— Lucky Pierre, Actions for Chicago Torture Justice
Another potential use of the score which I’m increasingly interested in is in the realm of political activism. How might the performance writing form of ‘action’ expand beyond the recognizable activist performance model (scripts for street theater, etc.) and/or the much more militant and confrontational modes of direct action which are generally discussed in terms of efficacy (symbolic &/or material) rather than ‘as performance’ (as if the latter threatens to turn the political into the ‘merely’ aesthetic)?1
One recent example of new thinking along this continuum uses the instruction-art model to propose actions that range from the more conventionally confrontational political activism to ‘symbolic’ art-actions to the seemingly impossible/ ‘imaginational’2/ ‘unthinkable.’
The third issue of Melbourne magazine Steamer — edited by Sam Langer — features a number of one line poems: my favourite is ‘rocker’ by Will Druce: ‘sssssstay onlike a roa deeeeeee afterrrrthash ow.’ It could be drunk, it could be the beginning of ‘Cherry Bomb.’ Neologisms like ‘onlike,’ ‘roa,’ and ‘afterrrrthash’ suggest a mutating rocker vernacular that gets more interrrresting the more the rocker thinks about what they’re saying.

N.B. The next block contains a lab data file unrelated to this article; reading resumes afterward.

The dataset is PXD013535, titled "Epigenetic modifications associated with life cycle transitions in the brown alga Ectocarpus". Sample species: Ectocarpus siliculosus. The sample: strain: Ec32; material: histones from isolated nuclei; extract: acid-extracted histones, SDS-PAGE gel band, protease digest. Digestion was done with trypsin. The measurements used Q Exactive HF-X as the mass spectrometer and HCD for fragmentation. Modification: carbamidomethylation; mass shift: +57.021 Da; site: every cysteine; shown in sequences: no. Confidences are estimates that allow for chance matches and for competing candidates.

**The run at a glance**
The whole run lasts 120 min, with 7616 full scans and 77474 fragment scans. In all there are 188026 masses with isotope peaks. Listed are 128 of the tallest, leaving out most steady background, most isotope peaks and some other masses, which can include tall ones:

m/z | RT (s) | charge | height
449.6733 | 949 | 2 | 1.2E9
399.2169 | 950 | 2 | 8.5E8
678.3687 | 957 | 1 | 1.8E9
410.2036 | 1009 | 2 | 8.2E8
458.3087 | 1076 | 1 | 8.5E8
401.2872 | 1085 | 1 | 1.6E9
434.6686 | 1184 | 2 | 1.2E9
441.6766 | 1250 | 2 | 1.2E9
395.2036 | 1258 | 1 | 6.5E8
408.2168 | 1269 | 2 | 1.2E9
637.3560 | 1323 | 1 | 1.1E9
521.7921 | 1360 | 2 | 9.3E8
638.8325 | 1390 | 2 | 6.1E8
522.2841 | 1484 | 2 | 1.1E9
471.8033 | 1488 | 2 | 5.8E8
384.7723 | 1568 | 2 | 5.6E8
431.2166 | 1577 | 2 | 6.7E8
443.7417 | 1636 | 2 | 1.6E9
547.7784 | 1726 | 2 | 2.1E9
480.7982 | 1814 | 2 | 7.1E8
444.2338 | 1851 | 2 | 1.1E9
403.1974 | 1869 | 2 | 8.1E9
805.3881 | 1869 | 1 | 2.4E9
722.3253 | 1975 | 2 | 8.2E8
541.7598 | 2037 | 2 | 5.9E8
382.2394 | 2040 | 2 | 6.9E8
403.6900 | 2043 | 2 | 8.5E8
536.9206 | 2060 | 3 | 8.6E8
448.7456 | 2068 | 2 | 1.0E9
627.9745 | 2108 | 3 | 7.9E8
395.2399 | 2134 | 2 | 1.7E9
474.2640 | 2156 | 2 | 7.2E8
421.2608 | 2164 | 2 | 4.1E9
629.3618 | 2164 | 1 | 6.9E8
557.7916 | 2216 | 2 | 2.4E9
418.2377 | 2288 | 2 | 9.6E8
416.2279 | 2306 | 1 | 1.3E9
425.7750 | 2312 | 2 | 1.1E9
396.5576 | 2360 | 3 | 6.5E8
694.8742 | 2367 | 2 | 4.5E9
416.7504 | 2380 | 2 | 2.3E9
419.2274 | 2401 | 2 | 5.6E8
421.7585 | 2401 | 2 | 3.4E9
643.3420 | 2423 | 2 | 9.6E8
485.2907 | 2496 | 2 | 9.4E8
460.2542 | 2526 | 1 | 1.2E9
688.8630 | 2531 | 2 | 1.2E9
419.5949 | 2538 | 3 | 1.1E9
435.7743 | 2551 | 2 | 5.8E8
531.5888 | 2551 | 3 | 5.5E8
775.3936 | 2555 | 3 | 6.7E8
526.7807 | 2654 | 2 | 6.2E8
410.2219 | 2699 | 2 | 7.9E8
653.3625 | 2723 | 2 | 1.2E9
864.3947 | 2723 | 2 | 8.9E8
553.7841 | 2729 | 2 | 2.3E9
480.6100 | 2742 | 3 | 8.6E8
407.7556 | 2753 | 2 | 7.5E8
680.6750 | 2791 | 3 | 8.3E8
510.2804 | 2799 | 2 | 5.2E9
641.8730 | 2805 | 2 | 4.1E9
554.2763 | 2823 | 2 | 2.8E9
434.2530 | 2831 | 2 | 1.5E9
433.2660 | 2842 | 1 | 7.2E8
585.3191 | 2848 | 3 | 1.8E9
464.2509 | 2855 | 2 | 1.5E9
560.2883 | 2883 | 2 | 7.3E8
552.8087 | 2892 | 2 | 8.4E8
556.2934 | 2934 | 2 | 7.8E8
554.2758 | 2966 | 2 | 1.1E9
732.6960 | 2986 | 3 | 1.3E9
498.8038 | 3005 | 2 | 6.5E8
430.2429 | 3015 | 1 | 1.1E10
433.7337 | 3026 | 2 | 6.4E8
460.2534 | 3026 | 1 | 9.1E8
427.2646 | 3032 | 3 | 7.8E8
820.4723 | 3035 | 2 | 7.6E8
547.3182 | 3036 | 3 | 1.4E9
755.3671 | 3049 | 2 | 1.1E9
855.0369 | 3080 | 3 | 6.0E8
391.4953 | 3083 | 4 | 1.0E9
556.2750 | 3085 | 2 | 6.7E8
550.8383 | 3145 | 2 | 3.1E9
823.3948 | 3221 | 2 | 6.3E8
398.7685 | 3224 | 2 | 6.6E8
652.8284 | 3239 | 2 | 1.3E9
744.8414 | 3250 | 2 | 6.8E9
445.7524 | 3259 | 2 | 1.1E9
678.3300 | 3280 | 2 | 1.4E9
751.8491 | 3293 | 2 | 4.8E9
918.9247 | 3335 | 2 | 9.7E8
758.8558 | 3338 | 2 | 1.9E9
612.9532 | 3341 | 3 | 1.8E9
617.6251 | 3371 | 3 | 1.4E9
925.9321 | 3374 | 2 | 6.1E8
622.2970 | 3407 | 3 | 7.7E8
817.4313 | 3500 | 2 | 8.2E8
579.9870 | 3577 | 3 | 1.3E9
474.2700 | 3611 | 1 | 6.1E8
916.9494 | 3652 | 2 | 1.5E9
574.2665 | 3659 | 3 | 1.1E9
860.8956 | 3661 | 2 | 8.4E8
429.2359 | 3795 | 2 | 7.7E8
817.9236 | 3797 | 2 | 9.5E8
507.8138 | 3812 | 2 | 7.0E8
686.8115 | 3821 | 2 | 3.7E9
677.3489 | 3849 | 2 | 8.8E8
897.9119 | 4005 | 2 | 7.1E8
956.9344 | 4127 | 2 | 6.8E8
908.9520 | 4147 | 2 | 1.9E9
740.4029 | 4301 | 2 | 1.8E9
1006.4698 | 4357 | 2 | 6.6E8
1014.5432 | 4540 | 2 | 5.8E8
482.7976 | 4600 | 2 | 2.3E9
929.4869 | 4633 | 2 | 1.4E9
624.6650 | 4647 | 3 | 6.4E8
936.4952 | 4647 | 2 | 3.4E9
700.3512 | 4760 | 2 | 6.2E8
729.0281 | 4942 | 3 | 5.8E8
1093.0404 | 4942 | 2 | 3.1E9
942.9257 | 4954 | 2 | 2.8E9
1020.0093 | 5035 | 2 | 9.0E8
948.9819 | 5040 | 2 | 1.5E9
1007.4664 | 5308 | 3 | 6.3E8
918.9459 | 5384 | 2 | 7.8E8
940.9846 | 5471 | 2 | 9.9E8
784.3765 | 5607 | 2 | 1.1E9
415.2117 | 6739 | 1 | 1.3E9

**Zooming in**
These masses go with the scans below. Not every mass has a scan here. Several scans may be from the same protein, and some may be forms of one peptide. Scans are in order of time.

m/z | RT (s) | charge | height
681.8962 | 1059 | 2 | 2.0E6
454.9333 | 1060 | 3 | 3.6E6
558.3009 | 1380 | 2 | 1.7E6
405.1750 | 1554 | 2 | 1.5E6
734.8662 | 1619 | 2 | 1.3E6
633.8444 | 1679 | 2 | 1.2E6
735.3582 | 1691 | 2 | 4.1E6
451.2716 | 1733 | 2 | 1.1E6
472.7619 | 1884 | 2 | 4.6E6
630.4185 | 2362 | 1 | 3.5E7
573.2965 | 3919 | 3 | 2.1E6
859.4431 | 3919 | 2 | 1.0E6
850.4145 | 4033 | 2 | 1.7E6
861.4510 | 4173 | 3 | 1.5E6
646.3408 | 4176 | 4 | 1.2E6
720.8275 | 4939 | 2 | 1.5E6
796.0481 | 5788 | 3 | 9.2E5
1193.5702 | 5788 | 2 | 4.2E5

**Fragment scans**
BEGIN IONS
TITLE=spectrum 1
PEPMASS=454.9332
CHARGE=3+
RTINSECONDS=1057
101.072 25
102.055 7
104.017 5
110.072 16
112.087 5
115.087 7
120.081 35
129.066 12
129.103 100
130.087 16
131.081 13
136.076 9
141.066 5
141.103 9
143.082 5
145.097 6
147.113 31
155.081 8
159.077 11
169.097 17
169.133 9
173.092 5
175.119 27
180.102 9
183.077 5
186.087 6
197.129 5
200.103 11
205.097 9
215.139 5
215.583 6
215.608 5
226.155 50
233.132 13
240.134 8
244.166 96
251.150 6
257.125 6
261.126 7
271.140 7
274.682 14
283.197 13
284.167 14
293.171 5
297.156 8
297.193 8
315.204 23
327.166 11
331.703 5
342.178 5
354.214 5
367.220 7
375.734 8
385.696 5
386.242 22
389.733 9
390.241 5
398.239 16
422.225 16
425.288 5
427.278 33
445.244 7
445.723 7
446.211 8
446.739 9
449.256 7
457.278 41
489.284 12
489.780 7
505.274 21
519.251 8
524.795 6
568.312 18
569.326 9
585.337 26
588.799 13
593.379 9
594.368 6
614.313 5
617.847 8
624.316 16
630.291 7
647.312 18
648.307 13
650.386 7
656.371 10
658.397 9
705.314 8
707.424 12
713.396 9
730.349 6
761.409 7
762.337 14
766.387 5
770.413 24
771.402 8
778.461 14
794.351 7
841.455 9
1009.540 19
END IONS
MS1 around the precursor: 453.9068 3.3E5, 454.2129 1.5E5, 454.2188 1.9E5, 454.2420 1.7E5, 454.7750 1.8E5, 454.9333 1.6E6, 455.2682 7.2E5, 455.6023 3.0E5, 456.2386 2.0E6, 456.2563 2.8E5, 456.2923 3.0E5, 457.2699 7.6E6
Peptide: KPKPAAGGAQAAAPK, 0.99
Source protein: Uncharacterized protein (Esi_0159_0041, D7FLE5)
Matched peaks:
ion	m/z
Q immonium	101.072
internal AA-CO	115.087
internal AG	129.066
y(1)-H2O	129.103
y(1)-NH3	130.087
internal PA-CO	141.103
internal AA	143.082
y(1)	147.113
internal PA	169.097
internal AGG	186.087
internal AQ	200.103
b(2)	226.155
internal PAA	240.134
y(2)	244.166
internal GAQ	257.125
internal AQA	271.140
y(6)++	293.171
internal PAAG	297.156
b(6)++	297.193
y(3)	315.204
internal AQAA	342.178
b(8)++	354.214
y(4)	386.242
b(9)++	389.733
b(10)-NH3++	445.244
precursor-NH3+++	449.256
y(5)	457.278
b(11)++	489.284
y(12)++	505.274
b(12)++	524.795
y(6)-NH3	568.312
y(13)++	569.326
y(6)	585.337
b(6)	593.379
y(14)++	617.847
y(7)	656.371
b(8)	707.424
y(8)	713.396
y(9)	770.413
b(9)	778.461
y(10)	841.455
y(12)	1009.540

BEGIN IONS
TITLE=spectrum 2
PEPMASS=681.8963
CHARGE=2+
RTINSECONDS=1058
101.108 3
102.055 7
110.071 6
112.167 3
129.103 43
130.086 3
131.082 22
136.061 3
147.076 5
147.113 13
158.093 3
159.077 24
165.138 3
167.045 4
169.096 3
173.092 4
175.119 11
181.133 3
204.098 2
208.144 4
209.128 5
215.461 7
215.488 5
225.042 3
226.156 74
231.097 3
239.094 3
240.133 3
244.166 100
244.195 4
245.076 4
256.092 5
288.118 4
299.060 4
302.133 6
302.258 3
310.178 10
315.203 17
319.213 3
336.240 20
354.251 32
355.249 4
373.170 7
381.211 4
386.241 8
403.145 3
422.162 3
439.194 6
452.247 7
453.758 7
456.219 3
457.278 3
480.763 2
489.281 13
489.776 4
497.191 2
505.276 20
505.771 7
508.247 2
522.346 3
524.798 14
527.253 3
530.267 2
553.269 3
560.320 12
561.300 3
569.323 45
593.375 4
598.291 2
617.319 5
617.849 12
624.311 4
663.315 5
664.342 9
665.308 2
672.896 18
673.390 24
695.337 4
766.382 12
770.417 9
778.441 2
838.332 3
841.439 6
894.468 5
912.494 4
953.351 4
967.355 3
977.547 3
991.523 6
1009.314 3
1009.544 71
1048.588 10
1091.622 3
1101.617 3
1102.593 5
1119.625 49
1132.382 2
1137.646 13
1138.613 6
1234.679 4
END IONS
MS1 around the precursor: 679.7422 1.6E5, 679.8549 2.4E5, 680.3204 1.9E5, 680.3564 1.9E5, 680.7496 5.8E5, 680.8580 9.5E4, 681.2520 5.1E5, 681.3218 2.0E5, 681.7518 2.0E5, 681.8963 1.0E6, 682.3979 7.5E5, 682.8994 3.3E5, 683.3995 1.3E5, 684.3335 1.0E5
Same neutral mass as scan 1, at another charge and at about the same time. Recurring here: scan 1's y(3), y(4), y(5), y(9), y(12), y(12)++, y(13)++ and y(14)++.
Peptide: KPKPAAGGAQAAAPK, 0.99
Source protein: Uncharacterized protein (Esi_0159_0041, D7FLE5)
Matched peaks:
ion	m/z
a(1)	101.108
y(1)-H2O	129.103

Another poem from the issue, ‘token’ by Ella O’Keefe, is one that knows it was written on a keyboard (as much as the hands may remember ‘duck-egg formica’). It interrupts what becomes retrospective lyrical droning to jump up and want something a: ‘Fresh!/Fruit!/Shake!’ Three exclamations suspended by the question of wondering … Having energised the line and mood, new implausibilities may be murmured. We attend to mockery, then we’re collaged onto a tarmac. Single quotes turn into double: a successful ‘lawn-a-concept-centre’ date then.
when a rooster crows
the whole body is used
& it puts you back
in your own
This could be O’Hara with clipped wings or Williams with the strength reversed to the end.